The Armchair Outfitter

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The Traditionalist

April 12th, 2008 · 1 Comment


My friend Raimey is what you might call a traditionalist. He drinks vintage port and he smokes cigars from a small island nation in the Caribbean. Here in Alabama, he lives a lifestyle that would befit the gamekeeper of an English shooting preserve around the turn of the century. The last century, that is, when sportsmen were just making the switch from black to smokeless powder. Raimey hunts upland birds in the season, and he works his dogs and shoots pigeons, grackles, or pen-raised birds several days a week during the off season. Like his port, many of his shotguns are vintage, and he has a penchant for repairing and shooting Damascus-barreled hammer doubles for which he purchases specialty ammunition of the correct length and loaded to the appropriate chamber pressure. There is always a collection of arcane and unidentifiable parts scattered around his den, and the whole place smells vaguely of solvent, oil, and leather.

When I was younger, I was like many sportsmen obsessed with the latest and greatest. I had to have the newest, hottest rifle caliber, and I lusted after all the high-tech gear that was just becoming available in the 1980s. Rod and gun magazines promote this view, of course, because they are driven by advertising revenue. Over the intervening years, through my own experience and my association with people like Raimey, my views have begun to change. Reading Elmer Keith and Col. Townsend Whelen, I gradually came to realize that in spite of his unquestionable contribution to the field, Roy Weatherby did not invent rifle ballistics. I killed my first deer with the much-derided .30-30 Winchester, and it fell dead as a hammer. Judging strictly by the quantity of ammunition available at local retailers, rumors of the .30-30′s demise have been greatly exaggerated. The .30-06 continues to be one of the most popular rifle calibers available for the simple reason that it works as well as it did in 1906. It’s plenty of gun for deer-sized game, and Papa Hemingway liked the 220 grain bullet for elephants.

There’s nothing wrong with innovation, but we seem to be obsessed with reinventing the wheel. Why expend countless research and development dollars introducing rifle cartridges that essentially duplicate the performance of old standards like the .375 H&H Magnum? The short answer is because enough of us will buy them to make a good return on the investment. This is not entirely a bad thing. Sometimes a new concept like Hornady’s LEVERevolution ammunition can breathe new life back into our timeless classics. Raimey’s vintage double guns would be difficult to use if not for low pressure offerings from RST, Polywad, and a handful of other manufacturers. Profit motive is not inherently evil, in spite of what some politicos would like us to believe.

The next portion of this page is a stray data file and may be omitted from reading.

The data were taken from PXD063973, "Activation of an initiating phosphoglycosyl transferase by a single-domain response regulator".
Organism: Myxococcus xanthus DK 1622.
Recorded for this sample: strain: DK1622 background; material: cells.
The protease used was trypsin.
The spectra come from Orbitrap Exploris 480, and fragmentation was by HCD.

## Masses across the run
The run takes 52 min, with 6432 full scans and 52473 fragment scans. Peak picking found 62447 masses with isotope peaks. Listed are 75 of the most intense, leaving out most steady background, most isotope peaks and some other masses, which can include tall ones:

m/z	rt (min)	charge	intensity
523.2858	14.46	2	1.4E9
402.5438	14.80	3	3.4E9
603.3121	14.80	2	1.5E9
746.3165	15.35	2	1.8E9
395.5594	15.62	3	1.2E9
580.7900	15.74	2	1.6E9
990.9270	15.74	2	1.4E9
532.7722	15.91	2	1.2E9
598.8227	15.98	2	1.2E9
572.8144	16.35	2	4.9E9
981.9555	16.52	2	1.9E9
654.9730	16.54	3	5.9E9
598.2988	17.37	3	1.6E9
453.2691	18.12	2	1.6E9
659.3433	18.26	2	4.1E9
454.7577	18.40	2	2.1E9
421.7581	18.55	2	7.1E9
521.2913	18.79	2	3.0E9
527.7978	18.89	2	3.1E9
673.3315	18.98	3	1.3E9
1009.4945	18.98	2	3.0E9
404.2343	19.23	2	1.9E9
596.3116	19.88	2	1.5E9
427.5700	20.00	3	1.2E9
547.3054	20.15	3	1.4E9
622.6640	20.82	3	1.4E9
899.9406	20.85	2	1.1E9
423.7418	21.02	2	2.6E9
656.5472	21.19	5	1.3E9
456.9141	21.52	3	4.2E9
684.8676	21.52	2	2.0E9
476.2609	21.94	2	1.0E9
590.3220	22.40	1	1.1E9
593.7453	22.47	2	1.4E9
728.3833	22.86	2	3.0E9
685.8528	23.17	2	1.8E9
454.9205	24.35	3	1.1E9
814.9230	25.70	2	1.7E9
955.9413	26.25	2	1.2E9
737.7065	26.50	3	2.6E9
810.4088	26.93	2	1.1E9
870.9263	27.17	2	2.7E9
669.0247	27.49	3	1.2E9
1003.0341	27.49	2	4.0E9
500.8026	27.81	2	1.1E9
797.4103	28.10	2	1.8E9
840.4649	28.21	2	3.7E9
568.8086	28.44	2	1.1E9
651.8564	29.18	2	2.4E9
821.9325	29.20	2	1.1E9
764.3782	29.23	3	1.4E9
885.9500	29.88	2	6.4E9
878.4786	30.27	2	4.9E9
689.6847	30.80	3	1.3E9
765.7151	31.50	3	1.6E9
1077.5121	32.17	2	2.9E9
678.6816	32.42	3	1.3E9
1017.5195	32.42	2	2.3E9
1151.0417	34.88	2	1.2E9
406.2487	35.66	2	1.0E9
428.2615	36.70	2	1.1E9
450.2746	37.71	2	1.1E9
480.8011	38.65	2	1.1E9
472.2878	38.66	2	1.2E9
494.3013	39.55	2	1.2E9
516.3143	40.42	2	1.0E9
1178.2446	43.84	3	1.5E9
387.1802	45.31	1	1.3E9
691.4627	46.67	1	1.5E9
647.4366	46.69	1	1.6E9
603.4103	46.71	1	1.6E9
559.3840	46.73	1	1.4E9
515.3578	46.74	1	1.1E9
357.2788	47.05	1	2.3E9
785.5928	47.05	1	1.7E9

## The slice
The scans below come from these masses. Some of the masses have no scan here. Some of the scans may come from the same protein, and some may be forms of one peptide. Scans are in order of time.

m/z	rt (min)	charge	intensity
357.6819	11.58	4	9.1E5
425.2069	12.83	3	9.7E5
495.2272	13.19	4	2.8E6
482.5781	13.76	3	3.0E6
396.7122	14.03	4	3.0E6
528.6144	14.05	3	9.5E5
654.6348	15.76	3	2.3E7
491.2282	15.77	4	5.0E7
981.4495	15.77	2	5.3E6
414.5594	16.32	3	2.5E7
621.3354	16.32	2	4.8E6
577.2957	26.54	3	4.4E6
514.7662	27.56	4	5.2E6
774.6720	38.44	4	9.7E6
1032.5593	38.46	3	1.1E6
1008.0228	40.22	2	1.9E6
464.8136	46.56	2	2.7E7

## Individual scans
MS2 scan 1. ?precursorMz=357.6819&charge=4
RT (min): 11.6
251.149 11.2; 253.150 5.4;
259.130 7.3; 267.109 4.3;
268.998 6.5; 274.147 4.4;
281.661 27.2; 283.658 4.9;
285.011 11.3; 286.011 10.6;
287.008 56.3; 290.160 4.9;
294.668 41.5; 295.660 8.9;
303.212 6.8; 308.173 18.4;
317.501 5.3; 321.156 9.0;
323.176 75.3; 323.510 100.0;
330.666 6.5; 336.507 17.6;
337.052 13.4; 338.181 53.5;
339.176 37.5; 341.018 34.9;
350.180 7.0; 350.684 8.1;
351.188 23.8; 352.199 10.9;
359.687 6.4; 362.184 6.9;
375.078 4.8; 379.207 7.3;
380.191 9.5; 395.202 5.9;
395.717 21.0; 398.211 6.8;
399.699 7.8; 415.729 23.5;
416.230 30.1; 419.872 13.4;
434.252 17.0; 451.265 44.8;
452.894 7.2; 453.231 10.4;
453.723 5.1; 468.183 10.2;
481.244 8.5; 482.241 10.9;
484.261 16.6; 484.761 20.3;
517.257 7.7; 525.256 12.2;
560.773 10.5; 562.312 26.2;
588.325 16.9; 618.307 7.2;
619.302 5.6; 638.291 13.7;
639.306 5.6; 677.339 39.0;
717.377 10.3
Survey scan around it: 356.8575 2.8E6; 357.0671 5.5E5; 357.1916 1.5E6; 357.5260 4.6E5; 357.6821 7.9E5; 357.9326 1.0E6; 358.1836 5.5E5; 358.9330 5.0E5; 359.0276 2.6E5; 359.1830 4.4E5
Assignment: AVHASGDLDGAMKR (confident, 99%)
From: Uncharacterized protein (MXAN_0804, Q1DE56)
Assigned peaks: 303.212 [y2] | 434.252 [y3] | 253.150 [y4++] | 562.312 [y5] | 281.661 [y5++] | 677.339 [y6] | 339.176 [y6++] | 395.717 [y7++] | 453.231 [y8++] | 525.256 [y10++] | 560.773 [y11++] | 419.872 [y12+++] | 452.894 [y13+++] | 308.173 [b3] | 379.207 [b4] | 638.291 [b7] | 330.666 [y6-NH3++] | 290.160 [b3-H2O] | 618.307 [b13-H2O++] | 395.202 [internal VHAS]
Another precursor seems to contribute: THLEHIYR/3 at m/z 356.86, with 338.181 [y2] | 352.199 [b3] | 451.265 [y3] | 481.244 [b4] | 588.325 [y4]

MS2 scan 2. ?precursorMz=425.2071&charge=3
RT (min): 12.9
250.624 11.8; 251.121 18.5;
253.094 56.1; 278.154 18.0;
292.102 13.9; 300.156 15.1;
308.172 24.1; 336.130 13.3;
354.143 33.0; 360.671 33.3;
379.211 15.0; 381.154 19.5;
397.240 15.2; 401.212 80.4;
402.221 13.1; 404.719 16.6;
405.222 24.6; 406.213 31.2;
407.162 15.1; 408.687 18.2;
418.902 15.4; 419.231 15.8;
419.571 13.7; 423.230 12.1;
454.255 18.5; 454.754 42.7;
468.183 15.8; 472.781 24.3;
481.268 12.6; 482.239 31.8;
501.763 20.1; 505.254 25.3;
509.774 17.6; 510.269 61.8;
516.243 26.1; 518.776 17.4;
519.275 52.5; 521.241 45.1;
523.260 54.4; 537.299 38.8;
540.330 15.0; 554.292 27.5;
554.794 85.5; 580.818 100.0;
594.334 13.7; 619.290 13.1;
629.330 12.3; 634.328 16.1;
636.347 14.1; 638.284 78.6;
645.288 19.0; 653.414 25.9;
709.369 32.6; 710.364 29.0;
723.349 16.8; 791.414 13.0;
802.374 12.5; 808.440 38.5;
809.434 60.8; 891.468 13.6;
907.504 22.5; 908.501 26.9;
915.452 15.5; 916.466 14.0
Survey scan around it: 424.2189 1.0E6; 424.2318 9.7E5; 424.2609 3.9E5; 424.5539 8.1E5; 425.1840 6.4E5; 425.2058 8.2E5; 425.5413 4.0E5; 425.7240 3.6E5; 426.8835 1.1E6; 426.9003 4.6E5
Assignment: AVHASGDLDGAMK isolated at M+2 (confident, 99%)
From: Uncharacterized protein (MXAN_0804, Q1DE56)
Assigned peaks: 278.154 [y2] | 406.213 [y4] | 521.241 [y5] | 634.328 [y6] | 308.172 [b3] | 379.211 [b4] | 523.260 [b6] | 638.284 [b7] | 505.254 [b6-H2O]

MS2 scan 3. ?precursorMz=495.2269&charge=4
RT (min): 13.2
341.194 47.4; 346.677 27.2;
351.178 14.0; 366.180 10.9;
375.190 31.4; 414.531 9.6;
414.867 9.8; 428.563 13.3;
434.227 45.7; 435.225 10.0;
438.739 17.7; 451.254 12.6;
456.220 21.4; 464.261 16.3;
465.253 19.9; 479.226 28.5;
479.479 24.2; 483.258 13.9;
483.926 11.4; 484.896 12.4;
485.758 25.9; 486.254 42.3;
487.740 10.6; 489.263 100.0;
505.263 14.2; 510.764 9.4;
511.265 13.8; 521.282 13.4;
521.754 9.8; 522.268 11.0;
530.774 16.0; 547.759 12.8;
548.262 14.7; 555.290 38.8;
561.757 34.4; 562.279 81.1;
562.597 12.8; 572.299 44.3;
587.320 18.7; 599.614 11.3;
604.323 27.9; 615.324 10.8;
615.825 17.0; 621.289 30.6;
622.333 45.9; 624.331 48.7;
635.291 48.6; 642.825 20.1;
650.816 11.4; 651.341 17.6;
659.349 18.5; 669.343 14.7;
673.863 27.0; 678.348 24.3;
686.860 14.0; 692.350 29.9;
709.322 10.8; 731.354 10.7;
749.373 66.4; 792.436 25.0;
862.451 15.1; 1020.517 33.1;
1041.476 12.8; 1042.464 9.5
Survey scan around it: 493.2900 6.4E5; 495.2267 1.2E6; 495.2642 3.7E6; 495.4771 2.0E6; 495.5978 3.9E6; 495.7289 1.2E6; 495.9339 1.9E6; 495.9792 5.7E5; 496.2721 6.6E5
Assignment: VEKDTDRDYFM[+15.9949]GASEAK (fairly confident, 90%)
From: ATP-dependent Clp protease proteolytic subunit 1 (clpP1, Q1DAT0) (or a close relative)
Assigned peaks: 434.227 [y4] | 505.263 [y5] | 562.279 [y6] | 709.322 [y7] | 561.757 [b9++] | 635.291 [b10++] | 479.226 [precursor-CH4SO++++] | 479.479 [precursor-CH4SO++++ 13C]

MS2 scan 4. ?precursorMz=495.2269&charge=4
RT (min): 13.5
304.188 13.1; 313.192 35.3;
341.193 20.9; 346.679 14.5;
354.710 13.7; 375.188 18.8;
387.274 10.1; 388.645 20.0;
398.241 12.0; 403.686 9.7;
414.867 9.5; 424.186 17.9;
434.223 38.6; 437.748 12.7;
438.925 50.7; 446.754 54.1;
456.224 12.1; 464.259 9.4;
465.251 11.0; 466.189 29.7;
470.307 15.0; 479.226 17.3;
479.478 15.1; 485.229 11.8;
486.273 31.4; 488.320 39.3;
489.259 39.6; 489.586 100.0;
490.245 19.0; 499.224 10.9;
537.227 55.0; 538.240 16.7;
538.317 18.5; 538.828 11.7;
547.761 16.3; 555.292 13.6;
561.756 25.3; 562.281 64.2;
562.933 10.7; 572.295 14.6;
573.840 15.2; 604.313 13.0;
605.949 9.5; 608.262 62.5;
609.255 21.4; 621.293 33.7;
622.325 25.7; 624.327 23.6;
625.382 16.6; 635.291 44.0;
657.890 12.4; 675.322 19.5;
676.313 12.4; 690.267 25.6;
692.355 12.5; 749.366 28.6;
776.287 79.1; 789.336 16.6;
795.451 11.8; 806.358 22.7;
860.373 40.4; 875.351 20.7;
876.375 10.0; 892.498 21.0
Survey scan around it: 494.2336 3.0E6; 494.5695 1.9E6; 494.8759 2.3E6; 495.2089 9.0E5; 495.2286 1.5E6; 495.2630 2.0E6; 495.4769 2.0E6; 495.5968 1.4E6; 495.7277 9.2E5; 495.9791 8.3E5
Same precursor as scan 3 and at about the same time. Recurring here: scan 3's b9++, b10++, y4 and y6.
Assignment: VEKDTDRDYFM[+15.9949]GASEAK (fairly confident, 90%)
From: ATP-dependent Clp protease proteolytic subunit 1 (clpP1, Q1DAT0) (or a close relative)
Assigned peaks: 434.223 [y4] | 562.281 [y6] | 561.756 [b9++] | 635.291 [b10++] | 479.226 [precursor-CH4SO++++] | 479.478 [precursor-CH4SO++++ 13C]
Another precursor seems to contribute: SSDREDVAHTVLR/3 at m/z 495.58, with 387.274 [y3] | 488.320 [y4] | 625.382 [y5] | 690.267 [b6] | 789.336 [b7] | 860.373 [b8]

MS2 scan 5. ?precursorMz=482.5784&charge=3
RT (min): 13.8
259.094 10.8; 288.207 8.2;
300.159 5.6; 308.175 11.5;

So where does that leave us? My Papaw tells a story about a time he and his daddy were out plowing a field in Texas. It was hot, and they’d been working all day. When they returned to the truck, they found that the glass bottle inside their thermos was broken. The water was full of glass. Paw John, my great-granddad’s advice? “Drink from the top, son. Leave the bottom.” As sportsmen, that is what we should strive to do. Whether a firearm or cartridge was introduced 100 years ago or at last year’s SHOT show, we should take the best of the old and the new. That goes for fishing as well, where new products seem to hit the shelves at 15 minute intervals. Now where is my graphite fly rod with the deer hair popping bug?

Tags: Random Musings

1 response so far ↓

  • 1 ellenbr // Apr 12, 2008 at 7:39 pm


    That photo may resemble me w/ a smoke from another little island w/out embargo issues known as the Dominican Republic. But the remainder of the photo is missing 2 of my gundogs and just shows 2 slack-jawed retrievers in training, of which one is mine.

    I too am a fan of Elmer Keith and the 30-30 (30 Winchester or 7.62X51R) as he expresses the calibre’s potential, as well as shortcomings, best w/ a quote from a Siwash Indian near Peace River of Canada: “then shoot him moose two maybe so three times behind shoulder, let him go and go boil tea, then hunt up and dress moose.”

    If you’ll purchase a few more antiquated doubles with small issues, I’ll assist you in making a “Highsmith Room” using just a German Puma Boyscout knife (correct by strict definition but not a quote as we are in mixed company) but Pink Gins could possibly be substituted for traditional libations.

    Kind Regards,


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